So you're always saying you want your kids to get off the computer and do something useful. But what if the best way for your kid to make a difference was to park that behind in the chair and do some surfing interwebs style? The ACLU thinks your kids can be the change they need to be in the world straight from the computer lab.
The school computer lab, to be precise. In a project called Don't Filter Me, the ACLU LGBT Project and Yale Law School's LGBT Litigation Clinic are reaching out to teens nationwide to hit up their school's Internet access spots and test the information filters. If they can't access information about gay rights and LGBT support, the ACLU wants to know.
If it sounds like the ACLU is using your kids, well, they are. But it's pretty much the only way they're going to be able to ensure our kids' constitutional rights aren't being impeded. See, technically it's against the law for the schools to block access to these sites -- it's protected under the right to free speech and the Equal Access Act, which requires equal access to school resources for all extracurricular clubs, including gay-straight alliances and LGBT support groups. Not to mention these sites are GOOD for our kids, whether they're LGBT or not.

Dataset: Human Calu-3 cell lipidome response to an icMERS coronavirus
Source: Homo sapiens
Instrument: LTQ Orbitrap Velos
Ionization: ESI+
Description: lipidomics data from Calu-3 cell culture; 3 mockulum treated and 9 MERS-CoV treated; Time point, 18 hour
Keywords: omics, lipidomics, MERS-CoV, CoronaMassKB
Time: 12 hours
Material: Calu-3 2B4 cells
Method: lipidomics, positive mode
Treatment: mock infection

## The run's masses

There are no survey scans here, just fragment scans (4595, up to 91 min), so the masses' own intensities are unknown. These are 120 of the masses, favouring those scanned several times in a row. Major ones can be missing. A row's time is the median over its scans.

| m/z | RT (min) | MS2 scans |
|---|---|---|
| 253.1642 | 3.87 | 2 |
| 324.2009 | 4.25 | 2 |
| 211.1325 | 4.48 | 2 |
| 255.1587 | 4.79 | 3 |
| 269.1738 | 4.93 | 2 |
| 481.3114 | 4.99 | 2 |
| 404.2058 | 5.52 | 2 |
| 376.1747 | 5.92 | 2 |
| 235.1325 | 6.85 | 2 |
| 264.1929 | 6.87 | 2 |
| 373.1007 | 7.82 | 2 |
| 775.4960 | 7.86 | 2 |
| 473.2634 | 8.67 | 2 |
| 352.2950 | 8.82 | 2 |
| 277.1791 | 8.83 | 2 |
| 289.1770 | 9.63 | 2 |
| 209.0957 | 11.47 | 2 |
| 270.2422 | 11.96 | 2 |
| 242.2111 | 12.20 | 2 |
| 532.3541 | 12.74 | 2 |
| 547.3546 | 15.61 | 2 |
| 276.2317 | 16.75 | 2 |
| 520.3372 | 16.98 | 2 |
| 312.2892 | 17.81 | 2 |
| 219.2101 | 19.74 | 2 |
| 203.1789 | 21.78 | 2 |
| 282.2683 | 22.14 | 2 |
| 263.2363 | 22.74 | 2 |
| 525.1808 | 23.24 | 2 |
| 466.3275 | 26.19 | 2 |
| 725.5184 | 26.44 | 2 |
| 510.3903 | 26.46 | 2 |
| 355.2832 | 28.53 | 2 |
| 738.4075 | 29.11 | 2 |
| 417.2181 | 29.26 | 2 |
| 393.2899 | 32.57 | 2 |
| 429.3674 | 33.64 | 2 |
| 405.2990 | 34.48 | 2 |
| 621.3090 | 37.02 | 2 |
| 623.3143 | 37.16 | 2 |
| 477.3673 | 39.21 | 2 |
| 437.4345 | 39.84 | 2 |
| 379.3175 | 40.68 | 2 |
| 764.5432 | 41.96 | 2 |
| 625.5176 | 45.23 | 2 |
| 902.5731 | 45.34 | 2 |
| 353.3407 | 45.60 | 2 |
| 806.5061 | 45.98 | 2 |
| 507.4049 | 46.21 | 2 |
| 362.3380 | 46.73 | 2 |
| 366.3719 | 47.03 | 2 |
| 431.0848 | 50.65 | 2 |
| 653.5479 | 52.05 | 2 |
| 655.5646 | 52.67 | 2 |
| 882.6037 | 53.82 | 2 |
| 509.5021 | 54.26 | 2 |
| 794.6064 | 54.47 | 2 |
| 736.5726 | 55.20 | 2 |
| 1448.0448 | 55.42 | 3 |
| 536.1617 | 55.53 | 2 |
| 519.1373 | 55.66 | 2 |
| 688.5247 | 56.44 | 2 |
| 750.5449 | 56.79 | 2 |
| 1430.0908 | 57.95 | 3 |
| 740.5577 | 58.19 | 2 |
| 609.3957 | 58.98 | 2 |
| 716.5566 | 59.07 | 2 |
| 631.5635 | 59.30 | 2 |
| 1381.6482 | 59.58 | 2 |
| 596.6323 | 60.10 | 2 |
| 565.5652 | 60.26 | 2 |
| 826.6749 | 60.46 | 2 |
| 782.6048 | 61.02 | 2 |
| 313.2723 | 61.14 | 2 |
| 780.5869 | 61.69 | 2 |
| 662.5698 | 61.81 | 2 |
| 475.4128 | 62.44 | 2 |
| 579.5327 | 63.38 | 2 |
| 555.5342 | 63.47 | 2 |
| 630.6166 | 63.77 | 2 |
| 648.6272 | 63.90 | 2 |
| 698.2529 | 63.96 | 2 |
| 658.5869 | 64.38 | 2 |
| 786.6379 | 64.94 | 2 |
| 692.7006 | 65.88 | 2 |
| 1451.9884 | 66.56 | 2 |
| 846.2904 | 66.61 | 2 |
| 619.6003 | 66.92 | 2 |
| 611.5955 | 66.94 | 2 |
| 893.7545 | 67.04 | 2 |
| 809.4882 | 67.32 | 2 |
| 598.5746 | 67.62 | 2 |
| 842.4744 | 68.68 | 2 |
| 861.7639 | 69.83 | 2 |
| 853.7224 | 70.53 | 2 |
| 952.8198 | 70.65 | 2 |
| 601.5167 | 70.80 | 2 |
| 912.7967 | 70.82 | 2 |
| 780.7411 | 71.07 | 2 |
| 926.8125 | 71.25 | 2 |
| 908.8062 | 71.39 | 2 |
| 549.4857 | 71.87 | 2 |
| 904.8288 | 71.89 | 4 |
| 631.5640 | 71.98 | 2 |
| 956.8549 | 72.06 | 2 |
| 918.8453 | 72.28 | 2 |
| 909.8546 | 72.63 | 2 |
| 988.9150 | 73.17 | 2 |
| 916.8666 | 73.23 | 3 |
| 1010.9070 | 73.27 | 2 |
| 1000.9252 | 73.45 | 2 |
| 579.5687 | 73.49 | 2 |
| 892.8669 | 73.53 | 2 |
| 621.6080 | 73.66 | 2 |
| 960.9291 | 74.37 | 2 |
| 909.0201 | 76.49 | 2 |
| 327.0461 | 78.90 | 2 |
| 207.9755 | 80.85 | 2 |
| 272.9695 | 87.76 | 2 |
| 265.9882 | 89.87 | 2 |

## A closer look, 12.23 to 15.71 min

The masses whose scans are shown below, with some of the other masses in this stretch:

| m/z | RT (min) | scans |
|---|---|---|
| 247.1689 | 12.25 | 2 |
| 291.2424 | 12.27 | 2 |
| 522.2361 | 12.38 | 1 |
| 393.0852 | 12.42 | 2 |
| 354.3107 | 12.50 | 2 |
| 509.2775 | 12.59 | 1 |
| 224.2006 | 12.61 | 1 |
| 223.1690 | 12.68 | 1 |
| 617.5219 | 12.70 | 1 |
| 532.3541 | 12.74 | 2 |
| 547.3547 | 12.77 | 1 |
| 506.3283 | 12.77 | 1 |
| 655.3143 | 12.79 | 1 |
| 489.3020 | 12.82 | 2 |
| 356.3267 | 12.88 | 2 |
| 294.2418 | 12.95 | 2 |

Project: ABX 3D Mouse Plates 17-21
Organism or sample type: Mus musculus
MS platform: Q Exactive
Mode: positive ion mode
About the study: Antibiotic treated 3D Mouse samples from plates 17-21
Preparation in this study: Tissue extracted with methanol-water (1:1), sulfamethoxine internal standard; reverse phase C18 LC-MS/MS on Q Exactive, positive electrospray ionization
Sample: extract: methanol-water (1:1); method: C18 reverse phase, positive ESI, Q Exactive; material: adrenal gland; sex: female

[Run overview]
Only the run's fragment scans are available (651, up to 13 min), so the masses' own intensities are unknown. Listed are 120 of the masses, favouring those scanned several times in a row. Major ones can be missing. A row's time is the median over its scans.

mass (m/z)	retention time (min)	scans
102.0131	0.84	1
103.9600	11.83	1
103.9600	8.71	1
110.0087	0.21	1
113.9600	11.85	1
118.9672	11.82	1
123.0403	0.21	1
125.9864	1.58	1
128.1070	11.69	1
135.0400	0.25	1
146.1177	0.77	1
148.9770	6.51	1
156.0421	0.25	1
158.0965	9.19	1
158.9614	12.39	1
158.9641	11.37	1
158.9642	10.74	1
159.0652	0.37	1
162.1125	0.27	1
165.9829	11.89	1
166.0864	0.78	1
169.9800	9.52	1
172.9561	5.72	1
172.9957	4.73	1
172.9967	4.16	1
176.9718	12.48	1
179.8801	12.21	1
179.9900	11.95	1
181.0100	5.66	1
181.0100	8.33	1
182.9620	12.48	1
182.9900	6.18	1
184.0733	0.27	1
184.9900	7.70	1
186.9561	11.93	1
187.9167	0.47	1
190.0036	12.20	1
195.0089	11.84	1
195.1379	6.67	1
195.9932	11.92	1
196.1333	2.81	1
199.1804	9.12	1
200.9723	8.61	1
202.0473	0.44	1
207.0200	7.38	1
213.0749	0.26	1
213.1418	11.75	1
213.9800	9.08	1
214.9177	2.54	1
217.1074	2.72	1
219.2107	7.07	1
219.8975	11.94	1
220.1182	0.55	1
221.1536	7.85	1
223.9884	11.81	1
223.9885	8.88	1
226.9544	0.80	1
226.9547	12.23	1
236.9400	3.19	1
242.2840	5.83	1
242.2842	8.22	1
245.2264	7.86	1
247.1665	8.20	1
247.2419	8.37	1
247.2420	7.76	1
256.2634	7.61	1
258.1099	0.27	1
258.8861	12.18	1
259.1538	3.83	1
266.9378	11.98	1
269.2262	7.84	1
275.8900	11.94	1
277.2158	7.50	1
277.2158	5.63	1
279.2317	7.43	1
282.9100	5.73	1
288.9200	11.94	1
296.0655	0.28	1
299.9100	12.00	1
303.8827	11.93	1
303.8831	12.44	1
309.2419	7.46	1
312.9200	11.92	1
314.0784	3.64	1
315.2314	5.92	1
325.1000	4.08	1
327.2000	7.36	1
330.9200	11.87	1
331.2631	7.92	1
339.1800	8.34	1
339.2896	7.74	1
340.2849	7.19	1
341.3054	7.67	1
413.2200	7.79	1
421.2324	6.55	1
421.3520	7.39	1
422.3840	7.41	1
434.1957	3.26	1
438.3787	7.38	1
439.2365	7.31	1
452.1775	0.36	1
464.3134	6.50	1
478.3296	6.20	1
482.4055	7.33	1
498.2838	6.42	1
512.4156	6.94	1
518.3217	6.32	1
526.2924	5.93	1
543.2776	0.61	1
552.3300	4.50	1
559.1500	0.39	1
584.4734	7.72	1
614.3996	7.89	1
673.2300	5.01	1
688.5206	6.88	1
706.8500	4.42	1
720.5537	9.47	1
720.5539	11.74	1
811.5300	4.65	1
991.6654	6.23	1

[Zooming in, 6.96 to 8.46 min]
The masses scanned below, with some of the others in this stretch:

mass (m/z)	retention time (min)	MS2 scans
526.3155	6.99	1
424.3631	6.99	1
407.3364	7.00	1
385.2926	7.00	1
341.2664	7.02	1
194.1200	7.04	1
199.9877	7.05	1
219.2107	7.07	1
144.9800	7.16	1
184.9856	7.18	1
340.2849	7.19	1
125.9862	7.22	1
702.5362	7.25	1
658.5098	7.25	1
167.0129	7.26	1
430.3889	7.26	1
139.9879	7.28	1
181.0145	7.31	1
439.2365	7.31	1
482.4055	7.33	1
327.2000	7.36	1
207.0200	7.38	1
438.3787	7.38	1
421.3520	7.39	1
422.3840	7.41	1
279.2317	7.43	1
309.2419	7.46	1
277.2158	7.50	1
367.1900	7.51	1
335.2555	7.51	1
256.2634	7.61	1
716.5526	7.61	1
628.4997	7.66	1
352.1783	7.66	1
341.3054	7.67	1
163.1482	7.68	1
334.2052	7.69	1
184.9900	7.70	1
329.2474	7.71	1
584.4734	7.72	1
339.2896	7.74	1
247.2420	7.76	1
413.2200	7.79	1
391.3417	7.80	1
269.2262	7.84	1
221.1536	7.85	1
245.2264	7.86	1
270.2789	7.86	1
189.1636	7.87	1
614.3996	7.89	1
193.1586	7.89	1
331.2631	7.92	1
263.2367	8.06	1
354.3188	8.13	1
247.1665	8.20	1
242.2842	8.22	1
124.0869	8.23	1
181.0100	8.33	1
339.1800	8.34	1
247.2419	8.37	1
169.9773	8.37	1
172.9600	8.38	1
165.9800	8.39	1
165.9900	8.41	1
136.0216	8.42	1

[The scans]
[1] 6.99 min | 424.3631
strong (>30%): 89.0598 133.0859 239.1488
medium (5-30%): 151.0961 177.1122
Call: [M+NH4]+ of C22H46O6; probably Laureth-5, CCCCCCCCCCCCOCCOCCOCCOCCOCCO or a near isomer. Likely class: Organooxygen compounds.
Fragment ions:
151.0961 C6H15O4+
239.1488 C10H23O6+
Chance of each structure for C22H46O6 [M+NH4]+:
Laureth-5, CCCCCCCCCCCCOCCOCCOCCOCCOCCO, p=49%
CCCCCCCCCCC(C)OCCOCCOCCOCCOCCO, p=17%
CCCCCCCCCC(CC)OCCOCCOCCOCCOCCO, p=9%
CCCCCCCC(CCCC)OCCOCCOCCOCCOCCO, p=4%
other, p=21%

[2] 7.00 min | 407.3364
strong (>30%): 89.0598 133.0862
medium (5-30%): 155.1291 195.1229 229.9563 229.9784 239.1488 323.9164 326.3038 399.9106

For gay teens, access to these sites at school gives them someplace to turn for safe, reliable information and support. Someone to reach out to on the Internet can be the answer between a desperate teen committing suicide and a teen finding their way in the world. Having it at school is necessary because it's a safe place, whereas many gay teens are NOT safe in their own personal homes. For straight teens, this can be the difference between being able to support their LGBT friends and not. It can be the resource they need to broaden their horizons and be up to date on how what they say can hurt other people and how to say things that help.
Want your kids to help other kids? The Don't Filter Me website has a list of sites they can try to visit while at school, and a means for updating the ACLU on how well their school fares.
Would you let your kids do this? Why or why not?
Image via Franklin Park Library/Flickr